Sunday, August 23, 2009
Warm up guidelines
Hi guys, Recently I have been very impressed to see that many of the BRYCS kids have been making the effort to come in and put some additional training in away from the club. This is awsome, as climbing more than 1 day a week is only gonna help your over all development as climbers. Just thought I would use this forum to offer some basic tips on training that might help you on your way to rock stardom.
Tip number 1: WARMING UP AND WARMING DOWN!
This is the single most important thing to get right with your training, as failure to do it correctly may result in poor performance, longer recovery time between sessions or even worse injury! Remember kiddies if you can touch your toes, how are you gonna tie your rock boots up? Just ask Billy boy, he has been forced to climb in slippers for years coz he didn't stretch as kiddie!
Warming up is not something you should rush, it takes me between 25 and 30 minutes to warm up properly before I train. I ease my self in gently and concentrate on slowly getting my body and brain prepared for what it is going to be doing when I climb. Coming in and jumping straight on to a steep boulder is a bad plan of action and may result in your head exploding (OK that's a bit of an fib, but it could result in strained fingers or other climbing related injuries).
Three important stages of warming up;
1. Cardio Vascular- Before you do anything, you have to raise your heart rate. It is important that you get the blood pumping round you muscles and also warm up your body. You don't have to run a half marathon, but running round the arena a few times or running up and down the stairs a few times would be a good idea.
2. Climbing Specific- This stage should involve super easy climbing and it serves the purpose of warming up all of the exact climbing muscles you are gonna be using. It also gets your brain working and ready to climb. The key is to ensure that the climbing you do here is super EASY. Traversing the bottom of the lead or top rope wall is a perfect way to do this. Another good tip is to concentrate on your technique and footwork during this stage. Thinking hard about transferring your weight over footholds and being very precise with your feet. If you start a session concentrating on climbing well, then you are more likely to continue this throughout the rest of your session.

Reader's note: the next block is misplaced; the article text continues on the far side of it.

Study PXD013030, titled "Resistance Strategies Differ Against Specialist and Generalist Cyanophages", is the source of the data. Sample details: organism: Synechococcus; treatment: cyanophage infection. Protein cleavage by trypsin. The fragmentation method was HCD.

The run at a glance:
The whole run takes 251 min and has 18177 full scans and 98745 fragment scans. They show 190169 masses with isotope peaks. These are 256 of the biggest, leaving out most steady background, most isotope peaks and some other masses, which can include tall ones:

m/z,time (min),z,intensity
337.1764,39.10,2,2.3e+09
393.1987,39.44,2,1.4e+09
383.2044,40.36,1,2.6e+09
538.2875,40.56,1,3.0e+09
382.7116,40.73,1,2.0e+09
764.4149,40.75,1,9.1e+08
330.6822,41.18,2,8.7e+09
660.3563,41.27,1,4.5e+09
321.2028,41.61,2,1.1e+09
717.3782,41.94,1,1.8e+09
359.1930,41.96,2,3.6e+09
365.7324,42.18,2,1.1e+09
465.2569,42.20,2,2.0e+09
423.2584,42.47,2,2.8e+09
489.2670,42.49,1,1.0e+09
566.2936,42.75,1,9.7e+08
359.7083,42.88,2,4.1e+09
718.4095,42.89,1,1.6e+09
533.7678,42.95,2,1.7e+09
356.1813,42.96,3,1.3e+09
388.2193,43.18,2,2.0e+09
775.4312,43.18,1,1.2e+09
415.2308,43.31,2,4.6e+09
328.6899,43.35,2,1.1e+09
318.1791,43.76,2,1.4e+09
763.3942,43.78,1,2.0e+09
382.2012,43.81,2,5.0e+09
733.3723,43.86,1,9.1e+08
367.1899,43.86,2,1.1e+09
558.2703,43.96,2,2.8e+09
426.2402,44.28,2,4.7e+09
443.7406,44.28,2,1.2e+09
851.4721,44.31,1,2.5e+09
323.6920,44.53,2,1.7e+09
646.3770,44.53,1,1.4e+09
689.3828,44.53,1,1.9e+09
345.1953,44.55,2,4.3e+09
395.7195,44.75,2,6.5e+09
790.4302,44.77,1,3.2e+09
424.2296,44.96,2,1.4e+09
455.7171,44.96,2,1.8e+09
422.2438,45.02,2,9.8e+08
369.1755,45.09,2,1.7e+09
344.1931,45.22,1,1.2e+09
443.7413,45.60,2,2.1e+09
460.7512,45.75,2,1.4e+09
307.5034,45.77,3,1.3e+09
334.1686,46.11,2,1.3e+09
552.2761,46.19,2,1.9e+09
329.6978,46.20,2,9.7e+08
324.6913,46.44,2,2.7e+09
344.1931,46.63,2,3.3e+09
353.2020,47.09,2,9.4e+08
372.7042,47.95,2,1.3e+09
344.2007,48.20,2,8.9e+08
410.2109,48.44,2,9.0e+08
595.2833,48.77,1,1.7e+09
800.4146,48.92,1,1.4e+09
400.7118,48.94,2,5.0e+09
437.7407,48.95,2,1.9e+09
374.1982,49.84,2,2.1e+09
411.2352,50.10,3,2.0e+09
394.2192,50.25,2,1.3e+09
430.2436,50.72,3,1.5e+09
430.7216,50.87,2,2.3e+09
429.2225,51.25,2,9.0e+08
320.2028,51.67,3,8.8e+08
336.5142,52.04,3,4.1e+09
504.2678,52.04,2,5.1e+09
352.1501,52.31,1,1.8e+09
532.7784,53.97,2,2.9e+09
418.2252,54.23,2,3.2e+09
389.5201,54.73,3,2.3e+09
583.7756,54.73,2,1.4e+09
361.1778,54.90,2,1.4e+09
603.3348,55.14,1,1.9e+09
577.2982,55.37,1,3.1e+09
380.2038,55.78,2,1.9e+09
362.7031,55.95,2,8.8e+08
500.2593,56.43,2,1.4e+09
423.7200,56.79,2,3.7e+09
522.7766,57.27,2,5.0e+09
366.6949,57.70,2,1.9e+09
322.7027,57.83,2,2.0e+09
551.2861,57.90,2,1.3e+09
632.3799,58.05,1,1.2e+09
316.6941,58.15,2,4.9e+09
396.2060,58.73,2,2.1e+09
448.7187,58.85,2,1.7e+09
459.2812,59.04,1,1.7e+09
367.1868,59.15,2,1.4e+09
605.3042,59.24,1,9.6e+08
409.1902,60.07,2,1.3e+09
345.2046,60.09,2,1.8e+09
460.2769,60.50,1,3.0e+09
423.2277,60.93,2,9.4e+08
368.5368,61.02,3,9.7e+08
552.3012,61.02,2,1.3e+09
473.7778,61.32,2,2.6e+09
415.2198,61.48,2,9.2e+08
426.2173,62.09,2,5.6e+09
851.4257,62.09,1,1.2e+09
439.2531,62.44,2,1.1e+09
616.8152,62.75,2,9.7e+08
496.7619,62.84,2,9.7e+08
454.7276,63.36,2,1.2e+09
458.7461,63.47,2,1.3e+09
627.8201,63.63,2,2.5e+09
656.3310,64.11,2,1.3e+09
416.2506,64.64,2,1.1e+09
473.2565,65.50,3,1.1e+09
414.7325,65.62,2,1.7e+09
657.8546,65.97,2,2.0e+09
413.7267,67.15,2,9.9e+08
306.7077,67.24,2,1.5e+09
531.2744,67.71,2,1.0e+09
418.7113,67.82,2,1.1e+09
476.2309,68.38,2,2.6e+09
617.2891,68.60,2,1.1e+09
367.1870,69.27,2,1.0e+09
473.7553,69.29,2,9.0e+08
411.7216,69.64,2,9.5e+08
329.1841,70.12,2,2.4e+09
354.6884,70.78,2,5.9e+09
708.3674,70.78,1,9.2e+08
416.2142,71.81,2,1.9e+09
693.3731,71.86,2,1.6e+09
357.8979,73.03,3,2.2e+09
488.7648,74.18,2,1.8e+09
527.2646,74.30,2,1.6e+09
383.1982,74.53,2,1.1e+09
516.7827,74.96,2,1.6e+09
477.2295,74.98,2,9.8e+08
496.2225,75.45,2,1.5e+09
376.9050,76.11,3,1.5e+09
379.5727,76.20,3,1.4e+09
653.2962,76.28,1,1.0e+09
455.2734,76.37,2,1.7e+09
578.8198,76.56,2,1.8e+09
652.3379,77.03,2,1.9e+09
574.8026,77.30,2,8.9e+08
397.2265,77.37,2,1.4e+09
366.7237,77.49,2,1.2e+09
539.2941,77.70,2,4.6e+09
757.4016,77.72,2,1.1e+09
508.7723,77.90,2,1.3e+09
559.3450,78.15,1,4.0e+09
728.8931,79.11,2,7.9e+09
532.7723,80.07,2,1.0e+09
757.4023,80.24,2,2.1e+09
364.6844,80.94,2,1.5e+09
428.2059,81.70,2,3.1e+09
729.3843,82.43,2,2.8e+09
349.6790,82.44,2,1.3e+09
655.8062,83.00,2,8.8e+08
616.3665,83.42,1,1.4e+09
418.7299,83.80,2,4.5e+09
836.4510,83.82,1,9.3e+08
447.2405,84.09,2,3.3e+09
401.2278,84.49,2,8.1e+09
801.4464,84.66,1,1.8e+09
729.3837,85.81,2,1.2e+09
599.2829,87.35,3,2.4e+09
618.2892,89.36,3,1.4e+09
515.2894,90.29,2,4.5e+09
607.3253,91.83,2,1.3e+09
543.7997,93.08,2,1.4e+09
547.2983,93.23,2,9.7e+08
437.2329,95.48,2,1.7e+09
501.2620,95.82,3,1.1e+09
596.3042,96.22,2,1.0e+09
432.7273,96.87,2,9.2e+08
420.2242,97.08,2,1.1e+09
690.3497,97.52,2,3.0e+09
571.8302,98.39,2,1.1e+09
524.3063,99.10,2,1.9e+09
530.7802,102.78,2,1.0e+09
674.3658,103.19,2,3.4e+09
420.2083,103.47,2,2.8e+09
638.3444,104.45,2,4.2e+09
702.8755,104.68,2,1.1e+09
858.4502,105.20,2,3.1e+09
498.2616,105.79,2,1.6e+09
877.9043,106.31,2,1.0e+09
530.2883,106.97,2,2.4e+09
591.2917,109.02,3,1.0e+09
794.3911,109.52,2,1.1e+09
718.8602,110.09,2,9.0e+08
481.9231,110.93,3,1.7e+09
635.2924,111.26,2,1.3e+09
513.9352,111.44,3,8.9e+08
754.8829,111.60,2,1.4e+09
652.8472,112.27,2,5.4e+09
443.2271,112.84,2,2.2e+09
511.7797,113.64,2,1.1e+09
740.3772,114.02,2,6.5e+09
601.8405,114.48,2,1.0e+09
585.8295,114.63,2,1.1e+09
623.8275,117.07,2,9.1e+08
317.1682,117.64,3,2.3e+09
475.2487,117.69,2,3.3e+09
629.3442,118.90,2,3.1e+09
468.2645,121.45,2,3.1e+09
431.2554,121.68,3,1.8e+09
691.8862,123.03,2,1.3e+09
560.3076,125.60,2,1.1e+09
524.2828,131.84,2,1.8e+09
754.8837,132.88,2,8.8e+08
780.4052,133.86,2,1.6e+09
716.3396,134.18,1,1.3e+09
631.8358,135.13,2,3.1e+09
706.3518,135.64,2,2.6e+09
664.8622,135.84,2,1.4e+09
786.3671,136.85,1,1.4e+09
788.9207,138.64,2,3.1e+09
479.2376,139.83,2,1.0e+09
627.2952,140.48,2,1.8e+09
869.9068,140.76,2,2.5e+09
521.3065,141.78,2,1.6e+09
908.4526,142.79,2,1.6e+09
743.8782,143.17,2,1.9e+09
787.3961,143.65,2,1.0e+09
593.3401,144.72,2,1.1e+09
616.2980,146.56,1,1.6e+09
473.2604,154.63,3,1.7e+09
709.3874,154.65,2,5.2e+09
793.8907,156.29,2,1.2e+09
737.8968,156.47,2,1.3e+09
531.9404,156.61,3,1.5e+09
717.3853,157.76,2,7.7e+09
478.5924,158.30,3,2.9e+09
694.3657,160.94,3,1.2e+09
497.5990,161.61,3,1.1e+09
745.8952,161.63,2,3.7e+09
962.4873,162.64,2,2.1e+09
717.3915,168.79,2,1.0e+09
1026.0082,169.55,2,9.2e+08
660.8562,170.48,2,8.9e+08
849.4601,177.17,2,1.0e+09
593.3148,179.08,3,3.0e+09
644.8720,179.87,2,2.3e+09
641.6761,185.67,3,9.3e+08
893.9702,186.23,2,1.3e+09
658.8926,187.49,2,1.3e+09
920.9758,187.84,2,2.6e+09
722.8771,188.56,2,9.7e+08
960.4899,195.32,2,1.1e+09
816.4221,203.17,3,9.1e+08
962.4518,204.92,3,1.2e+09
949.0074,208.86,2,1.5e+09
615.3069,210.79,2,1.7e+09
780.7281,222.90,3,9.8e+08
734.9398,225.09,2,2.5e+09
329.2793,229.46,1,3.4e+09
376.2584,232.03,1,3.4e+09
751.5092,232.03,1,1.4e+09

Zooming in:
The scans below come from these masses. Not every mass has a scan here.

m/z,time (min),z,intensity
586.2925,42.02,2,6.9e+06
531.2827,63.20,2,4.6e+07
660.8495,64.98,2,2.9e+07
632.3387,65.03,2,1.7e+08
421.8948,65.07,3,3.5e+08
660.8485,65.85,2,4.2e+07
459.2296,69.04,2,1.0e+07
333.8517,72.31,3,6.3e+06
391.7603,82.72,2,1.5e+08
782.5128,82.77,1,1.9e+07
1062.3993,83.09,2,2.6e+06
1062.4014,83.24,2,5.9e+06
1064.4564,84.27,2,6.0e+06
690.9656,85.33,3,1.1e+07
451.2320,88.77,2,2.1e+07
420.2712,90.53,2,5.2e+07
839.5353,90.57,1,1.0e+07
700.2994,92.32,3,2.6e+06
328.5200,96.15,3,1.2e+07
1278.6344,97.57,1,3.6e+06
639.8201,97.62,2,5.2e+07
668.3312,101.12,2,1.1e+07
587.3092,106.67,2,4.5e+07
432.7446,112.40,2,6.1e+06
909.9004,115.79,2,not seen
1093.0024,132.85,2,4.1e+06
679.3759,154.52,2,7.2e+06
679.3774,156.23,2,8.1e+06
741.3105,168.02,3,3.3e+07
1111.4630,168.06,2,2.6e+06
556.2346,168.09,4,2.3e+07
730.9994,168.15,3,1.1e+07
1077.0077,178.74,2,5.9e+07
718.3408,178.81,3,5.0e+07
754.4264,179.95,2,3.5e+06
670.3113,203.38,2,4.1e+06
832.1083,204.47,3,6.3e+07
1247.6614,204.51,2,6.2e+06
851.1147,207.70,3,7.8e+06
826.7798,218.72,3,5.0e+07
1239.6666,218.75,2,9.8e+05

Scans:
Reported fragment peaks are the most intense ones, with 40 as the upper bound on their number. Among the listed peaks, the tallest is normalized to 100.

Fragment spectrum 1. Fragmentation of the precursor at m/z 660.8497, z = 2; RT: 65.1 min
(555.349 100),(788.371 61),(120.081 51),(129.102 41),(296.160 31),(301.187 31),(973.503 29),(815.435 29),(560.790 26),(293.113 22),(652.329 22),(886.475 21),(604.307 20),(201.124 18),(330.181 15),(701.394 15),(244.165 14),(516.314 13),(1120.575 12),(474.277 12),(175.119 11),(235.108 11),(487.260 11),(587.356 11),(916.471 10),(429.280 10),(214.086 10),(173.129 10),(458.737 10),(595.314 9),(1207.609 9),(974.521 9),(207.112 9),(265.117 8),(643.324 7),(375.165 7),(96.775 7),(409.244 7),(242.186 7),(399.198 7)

3. Flexibility - Stretching and basic mobility exercises are the third and final part of the 3 main warm up stages. You all know lots of good climbing related stretches. Think about every different part of your body you use to climb and do an exercise for it. If you are stretching, try to hold each stretch for at least 10 seconds. It is also worth including some mobility exercises like arm swings, leg kicks, jumping and hopping on the spot etc. These will help warm up your joints and muscles through a full range of movements. Remember guys flexibility is a huge part of being a top climber, so stretching is an important part of your training!
These stages are written in this order for a reason. You should try and avoid stretching or working flexibility before you have raised your heart rate or carried out some easy climbing. Stretching when your muscles/joints are still cold increases chance of hurting yourself when you are doing it. Finally, you have to note that the warm up doesn't stop there! you have to then gradually ease yourself into routes or bouldering. Don't just jump straight on a 7a or a grade 6 boulder problem. Start on a 4+ then work up to your 7a attempt.
WARMING DOWN is just as important as warming up, but it doesn't take quite as long. I spend 5 minutes doing easy boulder problems, traversing or very easy routes. I then finish off carrying out the same stretching routine I carried out for the warm up. Making the effort to warm down will help your body wind down after a session and will speed up the time it takes your muscles to recover after a session.
Hope this helps and keep up the hard work guys!